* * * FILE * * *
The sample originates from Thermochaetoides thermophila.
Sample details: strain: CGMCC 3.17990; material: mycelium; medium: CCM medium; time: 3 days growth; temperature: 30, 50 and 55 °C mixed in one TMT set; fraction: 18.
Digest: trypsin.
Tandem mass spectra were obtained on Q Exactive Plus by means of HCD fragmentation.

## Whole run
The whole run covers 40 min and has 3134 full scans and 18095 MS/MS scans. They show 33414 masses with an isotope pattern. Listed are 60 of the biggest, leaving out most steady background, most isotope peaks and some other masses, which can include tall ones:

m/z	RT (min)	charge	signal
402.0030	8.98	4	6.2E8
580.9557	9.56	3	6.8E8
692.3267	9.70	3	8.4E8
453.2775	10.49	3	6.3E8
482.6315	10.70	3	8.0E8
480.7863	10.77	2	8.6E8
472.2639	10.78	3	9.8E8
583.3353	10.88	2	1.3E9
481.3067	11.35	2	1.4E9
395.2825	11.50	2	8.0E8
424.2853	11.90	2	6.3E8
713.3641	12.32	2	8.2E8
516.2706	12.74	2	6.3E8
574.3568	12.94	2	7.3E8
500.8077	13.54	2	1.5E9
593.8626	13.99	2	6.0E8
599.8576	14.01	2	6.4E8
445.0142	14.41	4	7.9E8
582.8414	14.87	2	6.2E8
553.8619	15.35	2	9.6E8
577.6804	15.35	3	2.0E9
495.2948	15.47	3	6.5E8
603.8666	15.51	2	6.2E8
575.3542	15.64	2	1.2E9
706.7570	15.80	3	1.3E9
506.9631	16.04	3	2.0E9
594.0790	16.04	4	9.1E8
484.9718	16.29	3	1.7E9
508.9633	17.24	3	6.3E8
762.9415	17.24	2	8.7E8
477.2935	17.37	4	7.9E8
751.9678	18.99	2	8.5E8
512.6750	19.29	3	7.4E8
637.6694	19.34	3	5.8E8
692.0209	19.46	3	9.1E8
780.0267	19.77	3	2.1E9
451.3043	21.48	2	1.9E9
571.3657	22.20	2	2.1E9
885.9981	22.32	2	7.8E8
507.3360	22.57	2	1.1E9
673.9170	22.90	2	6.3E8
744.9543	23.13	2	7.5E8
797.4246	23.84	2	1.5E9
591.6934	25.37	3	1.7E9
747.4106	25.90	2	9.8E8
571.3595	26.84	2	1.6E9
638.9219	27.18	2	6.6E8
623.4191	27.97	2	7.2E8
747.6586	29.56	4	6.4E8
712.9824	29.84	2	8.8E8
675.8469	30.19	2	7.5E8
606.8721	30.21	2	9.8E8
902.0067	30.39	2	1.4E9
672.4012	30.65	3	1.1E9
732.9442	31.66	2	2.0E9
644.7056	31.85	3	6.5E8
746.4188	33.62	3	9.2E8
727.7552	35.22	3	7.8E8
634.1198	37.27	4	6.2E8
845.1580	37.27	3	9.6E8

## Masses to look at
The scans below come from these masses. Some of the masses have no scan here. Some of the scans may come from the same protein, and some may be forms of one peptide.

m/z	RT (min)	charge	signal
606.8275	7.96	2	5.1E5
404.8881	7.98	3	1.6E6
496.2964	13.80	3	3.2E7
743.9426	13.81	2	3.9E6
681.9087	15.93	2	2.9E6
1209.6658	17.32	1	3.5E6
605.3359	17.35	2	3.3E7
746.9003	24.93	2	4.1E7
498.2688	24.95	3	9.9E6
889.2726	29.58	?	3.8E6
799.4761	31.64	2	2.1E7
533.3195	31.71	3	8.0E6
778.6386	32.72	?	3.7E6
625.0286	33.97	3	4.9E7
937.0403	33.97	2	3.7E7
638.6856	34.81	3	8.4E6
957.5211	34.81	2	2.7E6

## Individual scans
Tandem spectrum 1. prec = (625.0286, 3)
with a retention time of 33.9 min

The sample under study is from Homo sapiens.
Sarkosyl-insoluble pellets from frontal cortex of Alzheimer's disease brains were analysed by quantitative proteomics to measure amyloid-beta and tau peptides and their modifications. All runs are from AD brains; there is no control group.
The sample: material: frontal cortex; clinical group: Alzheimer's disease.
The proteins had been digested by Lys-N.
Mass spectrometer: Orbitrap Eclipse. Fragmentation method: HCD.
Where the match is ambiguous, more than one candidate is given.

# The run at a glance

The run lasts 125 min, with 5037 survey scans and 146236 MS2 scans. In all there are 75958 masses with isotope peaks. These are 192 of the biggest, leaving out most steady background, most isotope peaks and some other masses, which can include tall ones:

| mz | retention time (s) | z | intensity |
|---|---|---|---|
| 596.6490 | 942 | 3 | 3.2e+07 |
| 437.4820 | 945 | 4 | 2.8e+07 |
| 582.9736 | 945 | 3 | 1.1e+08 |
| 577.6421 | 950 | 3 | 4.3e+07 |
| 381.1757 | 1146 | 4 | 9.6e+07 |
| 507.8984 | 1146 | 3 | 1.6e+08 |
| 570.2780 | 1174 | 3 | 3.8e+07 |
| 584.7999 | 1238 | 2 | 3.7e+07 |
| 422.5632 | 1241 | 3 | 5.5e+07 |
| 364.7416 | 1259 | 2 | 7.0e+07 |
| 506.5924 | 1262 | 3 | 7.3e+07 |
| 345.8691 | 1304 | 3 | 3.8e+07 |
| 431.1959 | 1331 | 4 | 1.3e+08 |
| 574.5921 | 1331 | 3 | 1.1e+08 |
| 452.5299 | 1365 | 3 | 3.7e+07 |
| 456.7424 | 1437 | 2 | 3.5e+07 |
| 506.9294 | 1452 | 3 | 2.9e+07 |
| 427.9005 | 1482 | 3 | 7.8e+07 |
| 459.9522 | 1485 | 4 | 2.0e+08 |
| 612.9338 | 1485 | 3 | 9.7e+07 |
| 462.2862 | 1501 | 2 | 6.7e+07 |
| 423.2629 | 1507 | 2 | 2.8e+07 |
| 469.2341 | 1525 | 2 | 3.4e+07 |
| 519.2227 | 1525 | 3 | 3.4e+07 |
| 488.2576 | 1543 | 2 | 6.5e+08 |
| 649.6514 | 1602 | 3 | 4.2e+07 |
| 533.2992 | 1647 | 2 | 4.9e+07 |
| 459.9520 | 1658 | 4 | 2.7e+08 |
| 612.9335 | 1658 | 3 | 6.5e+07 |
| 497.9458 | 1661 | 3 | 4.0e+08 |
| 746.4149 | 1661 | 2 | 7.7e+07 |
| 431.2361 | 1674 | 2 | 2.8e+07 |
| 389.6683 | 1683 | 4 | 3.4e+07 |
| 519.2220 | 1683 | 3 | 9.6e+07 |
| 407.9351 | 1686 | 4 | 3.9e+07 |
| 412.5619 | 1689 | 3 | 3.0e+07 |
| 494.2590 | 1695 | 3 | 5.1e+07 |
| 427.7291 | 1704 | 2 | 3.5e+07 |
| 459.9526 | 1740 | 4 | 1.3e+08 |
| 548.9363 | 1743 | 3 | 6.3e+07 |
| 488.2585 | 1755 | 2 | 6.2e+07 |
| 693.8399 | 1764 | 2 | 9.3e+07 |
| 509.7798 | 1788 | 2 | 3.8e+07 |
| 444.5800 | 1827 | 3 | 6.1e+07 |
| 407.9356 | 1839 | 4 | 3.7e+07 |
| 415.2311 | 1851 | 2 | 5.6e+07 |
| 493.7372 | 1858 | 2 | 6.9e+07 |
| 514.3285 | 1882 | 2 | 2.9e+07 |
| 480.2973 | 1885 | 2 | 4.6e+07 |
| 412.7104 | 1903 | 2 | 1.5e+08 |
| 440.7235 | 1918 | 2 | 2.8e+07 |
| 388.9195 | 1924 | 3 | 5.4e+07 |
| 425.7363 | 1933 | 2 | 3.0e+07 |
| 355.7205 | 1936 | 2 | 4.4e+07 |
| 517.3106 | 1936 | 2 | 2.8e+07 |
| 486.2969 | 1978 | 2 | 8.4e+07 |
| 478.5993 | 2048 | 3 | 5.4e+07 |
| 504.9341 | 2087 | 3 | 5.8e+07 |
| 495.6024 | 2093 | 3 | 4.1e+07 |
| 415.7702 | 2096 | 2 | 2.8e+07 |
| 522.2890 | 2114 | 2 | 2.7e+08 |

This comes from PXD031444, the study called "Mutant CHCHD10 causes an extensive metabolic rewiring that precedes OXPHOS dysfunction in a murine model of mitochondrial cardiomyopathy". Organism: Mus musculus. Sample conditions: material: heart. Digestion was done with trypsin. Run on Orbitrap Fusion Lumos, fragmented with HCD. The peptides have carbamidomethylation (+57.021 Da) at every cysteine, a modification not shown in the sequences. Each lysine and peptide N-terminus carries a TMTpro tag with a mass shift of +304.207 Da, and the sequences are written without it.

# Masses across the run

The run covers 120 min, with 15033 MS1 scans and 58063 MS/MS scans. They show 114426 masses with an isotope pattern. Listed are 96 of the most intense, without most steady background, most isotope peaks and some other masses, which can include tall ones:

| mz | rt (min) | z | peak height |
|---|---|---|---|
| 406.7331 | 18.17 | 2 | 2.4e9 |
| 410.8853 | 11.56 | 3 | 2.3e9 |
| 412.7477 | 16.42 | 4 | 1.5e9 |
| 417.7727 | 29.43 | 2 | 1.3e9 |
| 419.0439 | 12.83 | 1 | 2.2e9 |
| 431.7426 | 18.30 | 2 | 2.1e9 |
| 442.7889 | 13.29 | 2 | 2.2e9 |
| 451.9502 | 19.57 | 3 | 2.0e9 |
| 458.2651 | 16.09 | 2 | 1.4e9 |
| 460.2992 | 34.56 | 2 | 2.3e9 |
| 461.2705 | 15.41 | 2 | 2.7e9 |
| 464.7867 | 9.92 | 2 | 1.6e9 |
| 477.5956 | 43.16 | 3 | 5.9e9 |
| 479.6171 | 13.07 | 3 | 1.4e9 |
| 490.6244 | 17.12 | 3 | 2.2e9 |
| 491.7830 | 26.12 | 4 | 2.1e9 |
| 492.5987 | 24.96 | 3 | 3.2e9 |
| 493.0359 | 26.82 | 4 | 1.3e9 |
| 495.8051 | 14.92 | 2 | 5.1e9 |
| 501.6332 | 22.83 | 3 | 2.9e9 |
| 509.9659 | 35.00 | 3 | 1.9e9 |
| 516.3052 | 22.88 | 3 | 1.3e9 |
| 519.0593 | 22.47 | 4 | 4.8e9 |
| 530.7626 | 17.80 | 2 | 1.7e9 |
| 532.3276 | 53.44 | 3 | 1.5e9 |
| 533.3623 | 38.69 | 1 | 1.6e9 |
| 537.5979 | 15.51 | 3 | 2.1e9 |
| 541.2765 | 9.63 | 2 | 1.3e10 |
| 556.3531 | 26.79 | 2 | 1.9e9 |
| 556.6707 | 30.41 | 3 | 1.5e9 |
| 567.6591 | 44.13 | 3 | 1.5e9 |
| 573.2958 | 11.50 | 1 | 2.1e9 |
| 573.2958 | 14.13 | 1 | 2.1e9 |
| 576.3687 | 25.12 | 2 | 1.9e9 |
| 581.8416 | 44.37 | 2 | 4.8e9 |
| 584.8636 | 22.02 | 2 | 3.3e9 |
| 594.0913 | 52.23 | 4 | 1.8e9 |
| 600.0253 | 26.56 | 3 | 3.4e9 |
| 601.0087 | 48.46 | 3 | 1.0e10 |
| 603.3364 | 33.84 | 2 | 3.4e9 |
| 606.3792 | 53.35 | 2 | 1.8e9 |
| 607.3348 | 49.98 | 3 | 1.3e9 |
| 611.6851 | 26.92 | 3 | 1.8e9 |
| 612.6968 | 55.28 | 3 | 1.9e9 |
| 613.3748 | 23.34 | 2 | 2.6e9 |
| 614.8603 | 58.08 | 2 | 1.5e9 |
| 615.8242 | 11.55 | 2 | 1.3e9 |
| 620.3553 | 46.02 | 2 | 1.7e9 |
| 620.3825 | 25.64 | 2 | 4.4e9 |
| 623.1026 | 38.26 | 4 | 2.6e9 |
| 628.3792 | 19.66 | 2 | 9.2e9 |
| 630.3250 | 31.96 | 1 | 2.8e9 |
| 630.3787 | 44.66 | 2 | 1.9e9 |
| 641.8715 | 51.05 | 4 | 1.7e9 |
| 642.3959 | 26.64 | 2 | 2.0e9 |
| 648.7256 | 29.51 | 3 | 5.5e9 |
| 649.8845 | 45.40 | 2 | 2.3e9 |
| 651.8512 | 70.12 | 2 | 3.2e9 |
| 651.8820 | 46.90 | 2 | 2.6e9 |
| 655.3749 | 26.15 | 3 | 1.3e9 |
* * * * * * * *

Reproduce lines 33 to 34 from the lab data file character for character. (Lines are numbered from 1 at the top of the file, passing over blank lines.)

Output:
506.9631	16.04	3	2.0E9
594.0790	16.04	4	9.1E8